I found this letter to the Editor glued to the endpaper of a copy of the 1903 edition of Buck's "Old Plate" from the reference library of Shreve, Crump & Low. I find this sort of old ephemera fascinating- a rare glimpse into the everyday lives of the early collectors as they growsed and grumbled. The letter-writer, Francis Hill Bigelow, was one of the most important early collectors and students of Colonial American silver in the early decades of the 20th century. Can anyone imagine such a letter being written or printed today?
ART IN COLONIAL SILVER
Vandalism of Modern Jeweller - Abuse of the "Buffing" Process - Makers' Marks Obliterated
To the Editor of the Transcript:
The ruination by the modern jeweller of so much of the beautiful early silver made by the Colonial craftsmen in the seventeenth and eighteenth centuries is simply vandalism. For more than ten years I have devoted my time and attention to the subject, trying to identify the makers names from the marks which appear on the vessels, and which is so important from the historical point of view. I have been privileged to examine not only the church silver, but a very large number of domestic pieces in private hands which are priceless relics of the past. The beautiful blue color which alone comes from age and hand cleaning is being ruthlessley destroyed by the modern jeweller, whose one ambition is to make the vessels look like tin! The "buffing" process removes the surface, and the makers' marks, of such great value to the investigator, are so rubbed off as to be indistinguishable. The commercial value is destroyed by at least one-half, and the sentimental value also suffers when the initials of the original owners are obliterated.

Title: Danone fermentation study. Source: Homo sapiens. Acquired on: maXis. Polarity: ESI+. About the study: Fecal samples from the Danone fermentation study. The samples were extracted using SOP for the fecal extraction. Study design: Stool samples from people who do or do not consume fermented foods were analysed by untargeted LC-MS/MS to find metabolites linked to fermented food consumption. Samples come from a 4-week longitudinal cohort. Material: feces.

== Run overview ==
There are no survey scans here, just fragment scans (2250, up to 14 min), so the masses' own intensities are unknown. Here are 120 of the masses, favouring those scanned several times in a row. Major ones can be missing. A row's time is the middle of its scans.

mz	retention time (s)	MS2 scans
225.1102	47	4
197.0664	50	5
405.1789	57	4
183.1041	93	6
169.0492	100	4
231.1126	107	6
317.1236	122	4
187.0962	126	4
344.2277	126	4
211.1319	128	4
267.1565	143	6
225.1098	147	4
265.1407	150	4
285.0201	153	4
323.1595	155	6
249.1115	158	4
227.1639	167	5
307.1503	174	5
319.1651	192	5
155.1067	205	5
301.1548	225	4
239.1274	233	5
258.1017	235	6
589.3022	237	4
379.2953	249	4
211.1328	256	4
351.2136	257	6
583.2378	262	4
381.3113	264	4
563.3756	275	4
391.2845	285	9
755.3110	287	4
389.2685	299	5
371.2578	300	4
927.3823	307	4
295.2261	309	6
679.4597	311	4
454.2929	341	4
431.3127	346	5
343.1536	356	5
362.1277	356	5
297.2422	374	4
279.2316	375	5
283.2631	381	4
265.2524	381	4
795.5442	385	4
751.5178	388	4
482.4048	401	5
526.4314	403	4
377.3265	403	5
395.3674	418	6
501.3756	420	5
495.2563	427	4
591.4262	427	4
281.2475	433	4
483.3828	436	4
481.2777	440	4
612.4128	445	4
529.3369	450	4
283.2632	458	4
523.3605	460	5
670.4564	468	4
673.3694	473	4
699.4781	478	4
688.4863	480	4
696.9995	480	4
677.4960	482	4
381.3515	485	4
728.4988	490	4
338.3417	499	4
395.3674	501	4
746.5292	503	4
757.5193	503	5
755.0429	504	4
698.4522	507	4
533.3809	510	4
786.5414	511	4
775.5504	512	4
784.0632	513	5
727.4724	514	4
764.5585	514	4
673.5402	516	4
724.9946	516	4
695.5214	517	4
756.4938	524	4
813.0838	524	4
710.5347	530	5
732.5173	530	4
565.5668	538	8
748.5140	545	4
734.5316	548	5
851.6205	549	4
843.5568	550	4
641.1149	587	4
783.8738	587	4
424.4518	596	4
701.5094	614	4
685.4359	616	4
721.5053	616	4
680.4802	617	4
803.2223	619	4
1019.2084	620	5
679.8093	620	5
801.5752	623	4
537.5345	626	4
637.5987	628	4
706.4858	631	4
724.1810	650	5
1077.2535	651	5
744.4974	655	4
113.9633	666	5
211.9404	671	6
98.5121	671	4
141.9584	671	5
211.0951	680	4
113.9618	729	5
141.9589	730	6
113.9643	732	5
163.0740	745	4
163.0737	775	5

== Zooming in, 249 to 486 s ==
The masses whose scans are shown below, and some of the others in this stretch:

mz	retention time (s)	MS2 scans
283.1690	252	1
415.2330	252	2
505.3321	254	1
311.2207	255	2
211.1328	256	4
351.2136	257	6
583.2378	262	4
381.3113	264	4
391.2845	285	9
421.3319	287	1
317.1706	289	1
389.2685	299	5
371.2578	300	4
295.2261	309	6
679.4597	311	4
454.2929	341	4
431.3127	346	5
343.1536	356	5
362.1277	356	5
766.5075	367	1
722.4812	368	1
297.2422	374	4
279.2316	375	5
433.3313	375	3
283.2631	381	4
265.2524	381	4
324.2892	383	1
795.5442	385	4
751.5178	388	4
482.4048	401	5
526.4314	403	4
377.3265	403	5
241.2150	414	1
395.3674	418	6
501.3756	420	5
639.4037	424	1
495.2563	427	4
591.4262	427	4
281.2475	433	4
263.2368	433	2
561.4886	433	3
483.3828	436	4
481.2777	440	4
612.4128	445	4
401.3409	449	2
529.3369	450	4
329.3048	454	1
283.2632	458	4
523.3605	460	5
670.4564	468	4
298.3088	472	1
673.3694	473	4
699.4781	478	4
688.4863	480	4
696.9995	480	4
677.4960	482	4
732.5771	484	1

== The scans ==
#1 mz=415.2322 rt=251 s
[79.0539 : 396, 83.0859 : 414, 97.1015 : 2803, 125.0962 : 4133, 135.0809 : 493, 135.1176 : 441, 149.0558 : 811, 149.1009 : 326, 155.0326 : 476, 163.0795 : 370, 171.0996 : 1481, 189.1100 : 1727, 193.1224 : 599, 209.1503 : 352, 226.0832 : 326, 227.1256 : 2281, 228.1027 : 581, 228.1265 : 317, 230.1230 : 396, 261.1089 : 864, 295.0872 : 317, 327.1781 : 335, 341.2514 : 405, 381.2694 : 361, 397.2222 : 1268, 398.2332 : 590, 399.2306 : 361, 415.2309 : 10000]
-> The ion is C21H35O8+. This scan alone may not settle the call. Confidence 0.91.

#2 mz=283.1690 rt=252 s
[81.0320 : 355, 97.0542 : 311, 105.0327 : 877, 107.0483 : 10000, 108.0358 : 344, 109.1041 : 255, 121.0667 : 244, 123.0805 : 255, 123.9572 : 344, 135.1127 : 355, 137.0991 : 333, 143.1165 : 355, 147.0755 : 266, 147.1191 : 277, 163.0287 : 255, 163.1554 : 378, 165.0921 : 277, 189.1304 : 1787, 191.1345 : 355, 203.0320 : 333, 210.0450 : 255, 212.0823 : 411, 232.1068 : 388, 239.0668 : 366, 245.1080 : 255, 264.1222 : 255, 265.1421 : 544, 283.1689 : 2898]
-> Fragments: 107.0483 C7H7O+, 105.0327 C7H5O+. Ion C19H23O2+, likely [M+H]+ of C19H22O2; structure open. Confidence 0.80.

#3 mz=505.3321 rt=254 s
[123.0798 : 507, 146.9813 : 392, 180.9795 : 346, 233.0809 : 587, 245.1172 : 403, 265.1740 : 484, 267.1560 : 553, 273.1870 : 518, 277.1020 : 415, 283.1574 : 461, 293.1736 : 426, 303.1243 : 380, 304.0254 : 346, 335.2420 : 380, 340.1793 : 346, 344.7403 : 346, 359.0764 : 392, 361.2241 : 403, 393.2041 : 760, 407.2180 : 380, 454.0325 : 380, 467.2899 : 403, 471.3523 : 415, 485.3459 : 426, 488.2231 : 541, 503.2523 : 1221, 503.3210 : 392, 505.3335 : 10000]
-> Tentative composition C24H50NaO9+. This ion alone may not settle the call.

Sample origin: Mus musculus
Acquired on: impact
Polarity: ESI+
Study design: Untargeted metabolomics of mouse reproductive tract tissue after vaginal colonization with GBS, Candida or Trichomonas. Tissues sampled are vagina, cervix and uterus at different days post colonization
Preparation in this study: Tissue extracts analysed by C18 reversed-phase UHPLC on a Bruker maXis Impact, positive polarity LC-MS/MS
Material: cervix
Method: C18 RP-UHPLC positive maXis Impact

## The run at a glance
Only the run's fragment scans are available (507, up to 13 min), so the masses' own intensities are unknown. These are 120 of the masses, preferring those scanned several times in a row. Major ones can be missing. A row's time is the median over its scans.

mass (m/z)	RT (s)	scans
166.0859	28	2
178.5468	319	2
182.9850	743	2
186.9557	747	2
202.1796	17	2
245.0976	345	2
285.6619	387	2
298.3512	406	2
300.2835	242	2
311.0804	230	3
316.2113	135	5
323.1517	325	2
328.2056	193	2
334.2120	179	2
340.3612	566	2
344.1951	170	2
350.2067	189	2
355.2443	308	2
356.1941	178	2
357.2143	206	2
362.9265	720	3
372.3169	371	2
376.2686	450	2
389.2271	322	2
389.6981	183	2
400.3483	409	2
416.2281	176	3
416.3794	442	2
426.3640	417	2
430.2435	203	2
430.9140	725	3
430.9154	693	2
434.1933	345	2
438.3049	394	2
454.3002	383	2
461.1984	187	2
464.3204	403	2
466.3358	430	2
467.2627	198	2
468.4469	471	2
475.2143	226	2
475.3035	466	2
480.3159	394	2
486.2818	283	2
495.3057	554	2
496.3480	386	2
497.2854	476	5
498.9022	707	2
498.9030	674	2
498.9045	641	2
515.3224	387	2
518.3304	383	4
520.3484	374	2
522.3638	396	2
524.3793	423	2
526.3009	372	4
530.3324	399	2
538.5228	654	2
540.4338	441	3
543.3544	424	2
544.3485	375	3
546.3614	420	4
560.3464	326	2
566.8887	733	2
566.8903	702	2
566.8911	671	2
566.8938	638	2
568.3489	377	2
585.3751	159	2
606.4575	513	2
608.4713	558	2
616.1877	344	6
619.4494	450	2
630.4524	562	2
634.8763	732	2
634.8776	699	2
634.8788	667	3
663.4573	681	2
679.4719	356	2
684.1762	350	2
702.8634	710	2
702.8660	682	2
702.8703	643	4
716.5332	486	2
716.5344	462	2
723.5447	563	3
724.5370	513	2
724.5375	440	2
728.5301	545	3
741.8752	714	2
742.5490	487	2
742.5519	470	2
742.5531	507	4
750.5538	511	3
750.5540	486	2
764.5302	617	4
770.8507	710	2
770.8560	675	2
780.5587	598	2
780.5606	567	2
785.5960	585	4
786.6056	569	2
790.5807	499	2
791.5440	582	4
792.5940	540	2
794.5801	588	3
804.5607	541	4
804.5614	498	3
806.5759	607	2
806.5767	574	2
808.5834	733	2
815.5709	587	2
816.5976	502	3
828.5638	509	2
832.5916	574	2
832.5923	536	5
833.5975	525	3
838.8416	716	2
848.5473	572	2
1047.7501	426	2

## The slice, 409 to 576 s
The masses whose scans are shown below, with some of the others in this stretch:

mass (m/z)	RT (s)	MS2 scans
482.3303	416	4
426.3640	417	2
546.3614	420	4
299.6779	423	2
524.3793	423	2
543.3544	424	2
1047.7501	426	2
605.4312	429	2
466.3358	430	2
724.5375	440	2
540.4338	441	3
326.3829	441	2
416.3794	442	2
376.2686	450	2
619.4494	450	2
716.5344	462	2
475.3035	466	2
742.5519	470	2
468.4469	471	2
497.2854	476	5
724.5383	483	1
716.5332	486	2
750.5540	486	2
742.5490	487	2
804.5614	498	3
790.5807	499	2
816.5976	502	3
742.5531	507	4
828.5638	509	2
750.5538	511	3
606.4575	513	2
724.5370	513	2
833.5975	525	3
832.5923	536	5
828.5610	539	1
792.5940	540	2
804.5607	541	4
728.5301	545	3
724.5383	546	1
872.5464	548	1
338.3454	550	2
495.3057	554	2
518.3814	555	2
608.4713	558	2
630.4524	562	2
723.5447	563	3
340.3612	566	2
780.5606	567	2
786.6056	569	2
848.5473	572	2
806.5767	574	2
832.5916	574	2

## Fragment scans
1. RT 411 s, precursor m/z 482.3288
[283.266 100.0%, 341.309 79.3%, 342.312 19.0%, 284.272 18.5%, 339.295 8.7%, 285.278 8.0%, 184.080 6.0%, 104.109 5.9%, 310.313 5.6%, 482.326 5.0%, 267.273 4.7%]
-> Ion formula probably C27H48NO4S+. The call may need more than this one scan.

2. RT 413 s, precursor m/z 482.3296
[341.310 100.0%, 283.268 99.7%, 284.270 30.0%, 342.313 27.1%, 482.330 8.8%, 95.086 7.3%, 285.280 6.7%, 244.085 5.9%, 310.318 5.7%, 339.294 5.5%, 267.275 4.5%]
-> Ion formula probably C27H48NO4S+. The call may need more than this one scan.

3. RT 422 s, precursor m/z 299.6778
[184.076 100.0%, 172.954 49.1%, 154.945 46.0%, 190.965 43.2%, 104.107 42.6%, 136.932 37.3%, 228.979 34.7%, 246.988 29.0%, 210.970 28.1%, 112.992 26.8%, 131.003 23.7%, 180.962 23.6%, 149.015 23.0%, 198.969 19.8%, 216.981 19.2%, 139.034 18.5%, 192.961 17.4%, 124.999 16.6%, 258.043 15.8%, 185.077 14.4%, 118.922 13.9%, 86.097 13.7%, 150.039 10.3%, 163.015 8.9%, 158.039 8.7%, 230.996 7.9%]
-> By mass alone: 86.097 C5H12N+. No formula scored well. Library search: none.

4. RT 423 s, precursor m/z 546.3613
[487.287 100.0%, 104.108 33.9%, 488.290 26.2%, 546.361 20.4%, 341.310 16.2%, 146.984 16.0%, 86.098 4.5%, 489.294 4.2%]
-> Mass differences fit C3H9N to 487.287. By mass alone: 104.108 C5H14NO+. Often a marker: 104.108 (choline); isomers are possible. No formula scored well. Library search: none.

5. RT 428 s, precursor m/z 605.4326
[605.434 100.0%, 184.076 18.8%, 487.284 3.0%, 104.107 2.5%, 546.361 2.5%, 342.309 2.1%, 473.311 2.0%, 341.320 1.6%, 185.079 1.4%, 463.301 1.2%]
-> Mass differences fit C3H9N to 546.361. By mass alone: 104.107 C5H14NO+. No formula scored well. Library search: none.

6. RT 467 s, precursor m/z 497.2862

Such a flagrant case perpetrated by these malefactors -for such they are- has recently come to my attention, that I must make special mention of it. One of the choicest lots of old family silver which I have ever seen I examined a few years ago in its original condition. This most unfortunately was left in a jeweller's hands to clean. The result is most disheartening, and it would never be recognized as the same lot. It is the perfection of "shine," in which the jeweller revels, but alas! the makers' marks of the seventeenth century are all but obliterated. Will the modern jeweller ever learn what art is?
If the jewellers ever hold a convention in Boston, it is to be hoped that they will go en masse to the Museum of Fine Artsand see the beautiul old silver which has been gathered there. A special case containing the pieces upon which they have wrought their havoc should be especially prepared for them to gaze upon also.
To send your family portraits to a house painter for restoration would be no greater outrage than to send old silver to the modern jeweller without instructions not to "buff" it. If silver is badly tarnished, one or two applications of a harsher metal polish used for brass or copper will, with a little patience remove the worst of the tarnish, when silver polish should be used. Camphor placed with silver when packed will prevent tarnish.
Francis Hill Bigelow
Channing st, Cambridge,Mass., June 2, 1916.